Condominium and Cooperative Law in North Carolina
Cooperatives and condominium developments are examples of arrangements known as "common interest communities."
This is a type of community in which the individual residents rent or own residential units in a building, or collection of buildings, but are collectively accountable for taking maintaining the common areas in their communities, such as lawns, gardens, swimming pools, and the like. This responsibility is usually taken care of by charging the residents a periodic maintenance fee, to pay for the upkeep of the common areas.
Merely viewing one of these communities from the outside (or inside) will not let you discern whether it's a cooperative or condominium community.
This is because there are no physical characteristics that can precisely distinguish one from the other. The major difference lies in the legal ownership arrangement. In a condominium community, the units are actually owned by the residents. The residents also collectively own the common areas, holding joint title to it. In a cooperative community, the buildings and land which make up the houses are owned by a single entity, and the individual units are often rented rather than owned by the residents.
Laws and Regulations Concerning Common Interest Communities in Lexington, North Carolina
Numerous Lexington, North Carolina laws affect common-interest communities. However, almost all of these laws govern real estate more generally, and there are very few laws written particularly for common interest communities. Such generally-applicable laws include zoning regulations, contracts, and the relations between landlords and tenants.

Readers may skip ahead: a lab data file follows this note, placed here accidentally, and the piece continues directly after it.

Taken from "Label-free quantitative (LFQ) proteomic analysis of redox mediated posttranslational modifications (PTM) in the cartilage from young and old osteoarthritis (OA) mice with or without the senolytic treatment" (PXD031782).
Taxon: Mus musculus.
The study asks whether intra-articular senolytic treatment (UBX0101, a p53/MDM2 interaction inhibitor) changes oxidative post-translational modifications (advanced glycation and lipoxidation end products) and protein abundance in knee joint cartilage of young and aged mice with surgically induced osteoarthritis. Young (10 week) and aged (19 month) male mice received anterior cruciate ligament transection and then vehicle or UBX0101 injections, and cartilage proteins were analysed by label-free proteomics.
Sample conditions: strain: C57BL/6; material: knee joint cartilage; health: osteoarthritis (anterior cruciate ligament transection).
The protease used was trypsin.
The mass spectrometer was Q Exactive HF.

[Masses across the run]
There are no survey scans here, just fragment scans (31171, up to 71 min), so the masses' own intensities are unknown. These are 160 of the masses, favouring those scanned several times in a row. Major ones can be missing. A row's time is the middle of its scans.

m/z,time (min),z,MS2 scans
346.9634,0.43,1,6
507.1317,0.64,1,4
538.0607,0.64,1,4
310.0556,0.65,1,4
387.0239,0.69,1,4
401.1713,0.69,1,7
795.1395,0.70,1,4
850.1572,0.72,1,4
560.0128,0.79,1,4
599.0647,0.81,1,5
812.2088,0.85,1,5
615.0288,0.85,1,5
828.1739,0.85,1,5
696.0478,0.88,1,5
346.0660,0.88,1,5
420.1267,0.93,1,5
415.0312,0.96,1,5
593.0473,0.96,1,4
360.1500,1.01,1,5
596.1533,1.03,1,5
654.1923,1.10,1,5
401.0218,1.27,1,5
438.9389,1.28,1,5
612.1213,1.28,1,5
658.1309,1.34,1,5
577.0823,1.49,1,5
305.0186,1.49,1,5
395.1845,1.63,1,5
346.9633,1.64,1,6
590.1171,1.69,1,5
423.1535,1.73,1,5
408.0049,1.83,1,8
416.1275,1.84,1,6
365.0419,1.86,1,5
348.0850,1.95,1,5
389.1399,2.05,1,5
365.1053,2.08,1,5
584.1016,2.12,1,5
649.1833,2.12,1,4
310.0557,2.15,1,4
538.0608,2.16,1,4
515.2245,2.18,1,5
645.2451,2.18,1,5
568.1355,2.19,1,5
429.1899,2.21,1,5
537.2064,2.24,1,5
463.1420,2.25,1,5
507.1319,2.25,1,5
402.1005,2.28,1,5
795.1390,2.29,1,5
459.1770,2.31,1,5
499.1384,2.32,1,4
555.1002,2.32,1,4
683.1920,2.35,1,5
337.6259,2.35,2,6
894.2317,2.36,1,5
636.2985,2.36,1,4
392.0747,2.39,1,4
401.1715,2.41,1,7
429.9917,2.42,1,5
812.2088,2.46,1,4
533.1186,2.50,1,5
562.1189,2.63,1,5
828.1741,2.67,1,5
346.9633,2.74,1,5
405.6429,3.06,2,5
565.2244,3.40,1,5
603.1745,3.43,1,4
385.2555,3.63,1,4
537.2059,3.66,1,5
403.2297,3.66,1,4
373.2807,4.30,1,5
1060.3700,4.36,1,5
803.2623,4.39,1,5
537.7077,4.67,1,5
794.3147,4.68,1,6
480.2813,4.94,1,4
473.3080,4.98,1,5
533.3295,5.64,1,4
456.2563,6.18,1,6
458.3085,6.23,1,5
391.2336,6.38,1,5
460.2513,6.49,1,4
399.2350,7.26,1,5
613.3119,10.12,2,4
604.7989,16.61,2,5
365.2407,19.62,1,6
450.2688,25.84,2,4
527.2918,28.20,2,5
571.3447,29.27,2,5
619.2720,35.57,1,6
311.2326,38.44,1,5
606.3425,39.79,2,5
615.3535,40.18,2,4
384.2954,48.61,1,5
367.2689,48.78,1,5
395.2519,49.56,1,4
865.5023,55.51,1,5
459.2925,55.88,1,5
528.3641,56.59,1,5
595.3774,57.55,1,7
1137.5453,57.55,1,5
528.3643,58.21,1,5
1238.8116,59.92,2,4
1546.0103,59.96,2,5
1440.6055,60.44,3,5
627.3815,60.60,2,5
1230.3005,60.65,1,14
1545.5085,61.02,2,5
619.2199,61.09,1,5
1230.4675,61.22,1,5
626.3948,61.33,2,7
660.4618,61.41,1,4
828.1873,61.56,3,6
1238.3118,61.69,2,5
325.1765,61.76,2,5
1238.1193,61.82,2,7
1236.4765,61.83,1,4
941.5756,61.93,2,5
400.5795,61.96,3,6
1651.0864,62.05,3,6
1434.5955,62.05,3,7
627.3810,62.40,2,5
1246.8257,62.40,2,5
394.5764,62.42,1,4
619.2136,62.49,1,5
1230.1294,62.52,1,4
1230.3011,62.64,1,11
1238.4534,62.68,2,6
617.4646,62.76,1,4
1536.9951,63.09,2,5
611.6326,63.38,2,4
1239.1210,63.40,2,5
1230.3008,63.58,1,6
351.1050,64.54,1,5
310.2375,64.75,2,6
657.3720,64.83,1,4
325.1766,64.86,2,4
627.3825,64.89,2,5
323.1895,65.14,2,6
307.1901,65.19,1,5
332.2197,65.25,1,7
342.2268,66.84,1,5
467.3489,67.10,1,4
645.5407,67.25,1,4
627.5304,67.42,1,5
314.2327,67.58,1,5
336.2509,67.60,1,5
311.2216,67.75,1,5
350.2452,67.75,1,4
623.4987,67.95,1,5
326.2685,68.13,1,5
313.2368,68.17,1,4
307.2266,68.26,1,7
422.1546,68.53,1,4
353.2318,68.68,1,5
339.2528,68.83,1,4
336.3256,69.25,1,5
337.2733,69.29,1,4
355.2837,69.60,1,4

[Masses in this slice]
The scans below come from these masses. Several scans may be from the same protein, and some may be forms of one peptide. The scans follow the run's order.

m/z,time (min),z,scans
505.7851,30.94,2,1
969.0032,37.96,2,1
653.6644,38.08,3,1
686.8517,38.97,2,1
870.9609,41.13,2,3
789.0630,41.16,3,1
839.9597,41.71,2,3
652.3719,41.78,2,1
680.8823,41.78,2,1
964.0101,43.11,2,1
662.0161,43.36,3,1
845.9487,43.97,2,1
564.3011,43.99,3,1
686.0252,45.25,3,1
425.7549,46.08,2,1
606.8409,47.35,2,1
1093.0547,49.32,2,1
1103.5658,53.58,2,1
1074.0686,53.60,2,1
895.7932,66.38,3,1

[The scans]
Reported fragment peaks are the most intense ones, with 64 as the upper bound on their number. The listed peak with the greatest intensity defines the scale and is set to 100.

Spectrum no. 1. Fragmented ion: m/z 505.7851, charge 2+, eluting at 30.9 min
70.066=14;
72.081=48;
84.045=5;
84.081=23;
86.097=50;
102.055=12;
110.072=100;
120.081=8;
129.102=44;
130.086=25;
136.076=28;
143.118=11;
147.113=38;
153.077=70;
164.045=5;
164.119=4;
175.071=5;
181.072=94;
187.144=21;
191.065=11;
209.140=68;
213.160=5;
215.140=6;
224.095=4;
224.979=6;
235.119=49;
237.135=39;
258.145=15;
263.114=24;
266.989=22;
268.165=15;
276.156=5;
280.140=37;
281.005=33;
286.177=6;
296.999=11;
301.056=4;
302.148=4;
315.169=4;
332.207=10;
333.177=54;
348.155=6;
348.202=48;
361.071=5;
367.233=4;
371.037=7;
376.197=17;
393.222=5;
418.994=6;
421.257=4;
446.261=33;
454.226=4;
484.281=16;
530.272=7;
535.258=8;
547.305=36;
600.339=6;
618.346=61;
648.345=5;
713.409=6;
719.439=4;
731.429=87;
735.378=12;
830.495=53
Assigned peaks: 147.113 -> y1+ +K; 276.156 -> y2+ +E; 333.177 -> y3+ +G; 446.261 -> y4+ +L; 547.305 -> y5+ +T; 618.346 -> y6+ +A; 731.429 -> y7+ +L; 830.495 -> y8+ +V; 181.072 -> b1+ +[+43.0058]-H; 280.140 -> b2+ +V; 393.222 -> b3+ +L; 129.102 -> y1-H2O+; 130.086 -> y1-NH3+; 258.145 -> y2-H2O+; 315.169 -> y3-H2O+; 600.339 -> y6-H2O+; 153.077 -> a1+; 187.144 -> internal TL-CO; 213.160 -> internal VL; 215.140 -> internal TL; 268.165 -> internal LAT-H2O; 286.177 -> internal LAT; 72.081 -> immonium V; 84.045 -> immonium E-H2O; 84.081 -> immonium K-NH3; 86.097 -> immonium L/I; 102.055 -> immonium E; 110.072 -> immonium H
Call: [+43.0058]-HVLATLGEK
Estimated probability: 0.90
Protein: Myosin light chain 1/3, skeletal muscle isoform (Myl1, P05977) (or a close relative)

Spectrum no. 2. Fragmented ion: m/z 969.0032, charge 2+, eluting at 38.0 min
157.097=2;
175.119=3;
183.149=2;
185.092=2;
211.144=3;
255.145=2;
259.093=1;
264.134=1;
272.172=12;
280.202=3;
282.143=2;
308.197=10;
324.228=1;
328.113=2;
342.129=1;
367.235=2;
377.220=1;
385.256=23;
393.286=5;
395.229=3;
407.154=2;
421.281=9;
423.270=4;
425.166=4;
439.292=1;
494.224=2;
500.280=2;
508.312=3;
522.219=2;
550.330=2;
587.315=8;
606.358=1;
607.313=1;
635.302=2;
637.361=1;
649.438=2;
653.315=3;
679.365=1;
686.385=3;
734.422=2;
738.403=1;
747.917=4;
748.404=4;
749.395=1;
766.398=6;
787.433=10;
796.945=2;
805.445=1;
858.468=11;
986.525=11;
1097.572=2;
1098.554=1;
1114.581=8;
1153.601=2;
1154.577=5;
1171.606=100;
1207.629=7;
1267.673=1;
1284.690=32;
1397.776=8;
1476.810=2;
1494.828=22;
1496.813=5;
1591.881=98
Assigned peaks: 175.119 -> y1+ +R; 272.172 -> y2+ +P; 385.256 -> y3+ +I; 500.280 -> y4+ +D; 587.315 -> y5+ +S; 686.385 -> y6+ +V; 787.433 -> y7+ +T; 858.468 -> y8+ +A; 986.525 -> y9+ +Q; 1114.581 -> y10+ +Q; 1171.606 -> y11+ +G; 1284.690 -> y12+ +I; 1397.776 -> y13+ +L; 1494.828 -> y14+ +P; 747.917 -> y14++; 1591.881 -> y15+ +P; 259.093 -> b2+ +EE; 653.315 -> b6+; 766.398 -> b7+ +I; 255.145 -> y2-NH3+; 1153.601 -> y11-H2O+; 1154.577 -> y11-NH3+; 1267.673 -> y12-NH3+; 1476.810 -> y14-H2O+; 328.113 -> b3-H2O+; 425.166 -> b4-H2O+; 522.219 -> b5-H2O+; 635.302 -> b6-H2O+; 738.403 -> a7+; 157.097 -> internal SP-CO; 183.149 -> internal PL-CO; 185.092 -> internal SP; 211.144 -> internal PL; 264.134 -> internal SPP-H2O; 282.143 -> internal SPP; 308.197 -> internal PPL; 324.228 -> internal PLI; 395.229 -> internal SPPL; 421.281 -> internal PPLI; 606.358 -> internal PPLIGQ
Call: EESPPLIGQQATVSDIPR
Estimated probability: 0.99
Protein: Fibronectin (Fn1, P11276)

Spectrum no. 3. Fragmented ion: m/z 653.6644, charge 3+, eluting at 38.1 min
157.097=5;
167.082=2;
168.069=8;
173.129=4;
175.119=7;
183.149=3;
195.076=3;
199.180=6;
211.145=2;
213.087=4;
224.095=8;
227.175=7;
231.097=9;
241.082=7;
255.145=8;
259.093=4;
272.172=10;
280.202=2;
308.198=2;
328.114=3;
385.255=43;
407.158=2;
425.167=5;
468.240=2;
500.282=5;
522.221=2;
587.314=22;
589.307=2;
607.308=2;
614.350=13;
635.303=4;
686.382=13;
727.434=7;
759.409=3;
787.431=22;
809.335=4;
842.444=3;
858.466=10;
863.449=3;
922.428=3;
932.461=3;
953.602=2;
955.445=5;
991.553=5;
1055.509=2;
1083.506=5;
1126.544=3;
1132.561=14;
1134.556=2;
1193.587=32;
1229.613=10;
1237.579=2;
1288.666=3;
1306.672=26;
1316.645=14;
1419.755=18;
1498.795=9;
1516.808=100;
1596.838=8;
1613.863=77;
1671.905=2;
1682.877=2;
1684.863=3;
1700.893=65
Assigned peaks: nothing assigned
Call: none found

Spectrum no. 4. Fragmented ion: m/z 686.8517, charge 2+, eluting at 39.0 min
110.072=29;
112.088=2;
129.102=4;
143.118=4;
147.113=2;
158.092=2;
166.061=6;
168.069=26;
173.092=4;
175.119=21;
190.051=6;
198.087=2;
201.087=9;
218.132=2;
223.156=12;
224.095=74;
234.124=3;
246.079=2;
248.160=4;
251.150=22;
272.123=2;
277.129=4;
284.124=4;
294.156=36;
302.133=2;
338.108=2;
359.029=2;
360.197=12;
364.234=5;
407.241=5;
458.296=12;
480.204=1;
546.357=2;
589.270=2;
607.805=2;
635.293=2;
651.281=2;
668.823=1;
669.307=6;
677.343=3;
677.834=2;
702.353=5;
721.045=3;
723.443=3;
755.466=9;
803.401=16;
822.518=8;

One's daily life in a cooperative or condominium community is more likely to be affected by the rules set by the owners or managers of the property, rather than the regulations of your state or city.
The manager or owner of the land on which your residence is located will likely have a lot of rules concerning what can and cannot be done in and near the houses. These rules usually mandate cleanliness, keeping noise to a minimum, and regulate the presence of pets.
The power of landowners is limited, however, and there are some rules that cannot be given legal effect. For example, in Lexington, North Carolina, any rule which would exclude residents based on their race is completely unenforceable. Such discrimination is clearly prohibited under federal law, private property rights notwithstanding.
Can a Lexington, North Carolina Attorney Help?
If you have a problem with your landlord, your community association, or a neighbor (which the landlord is unwilling or unable to address), an experienced real estate attorney in Lexington, North Carolina will be able to help.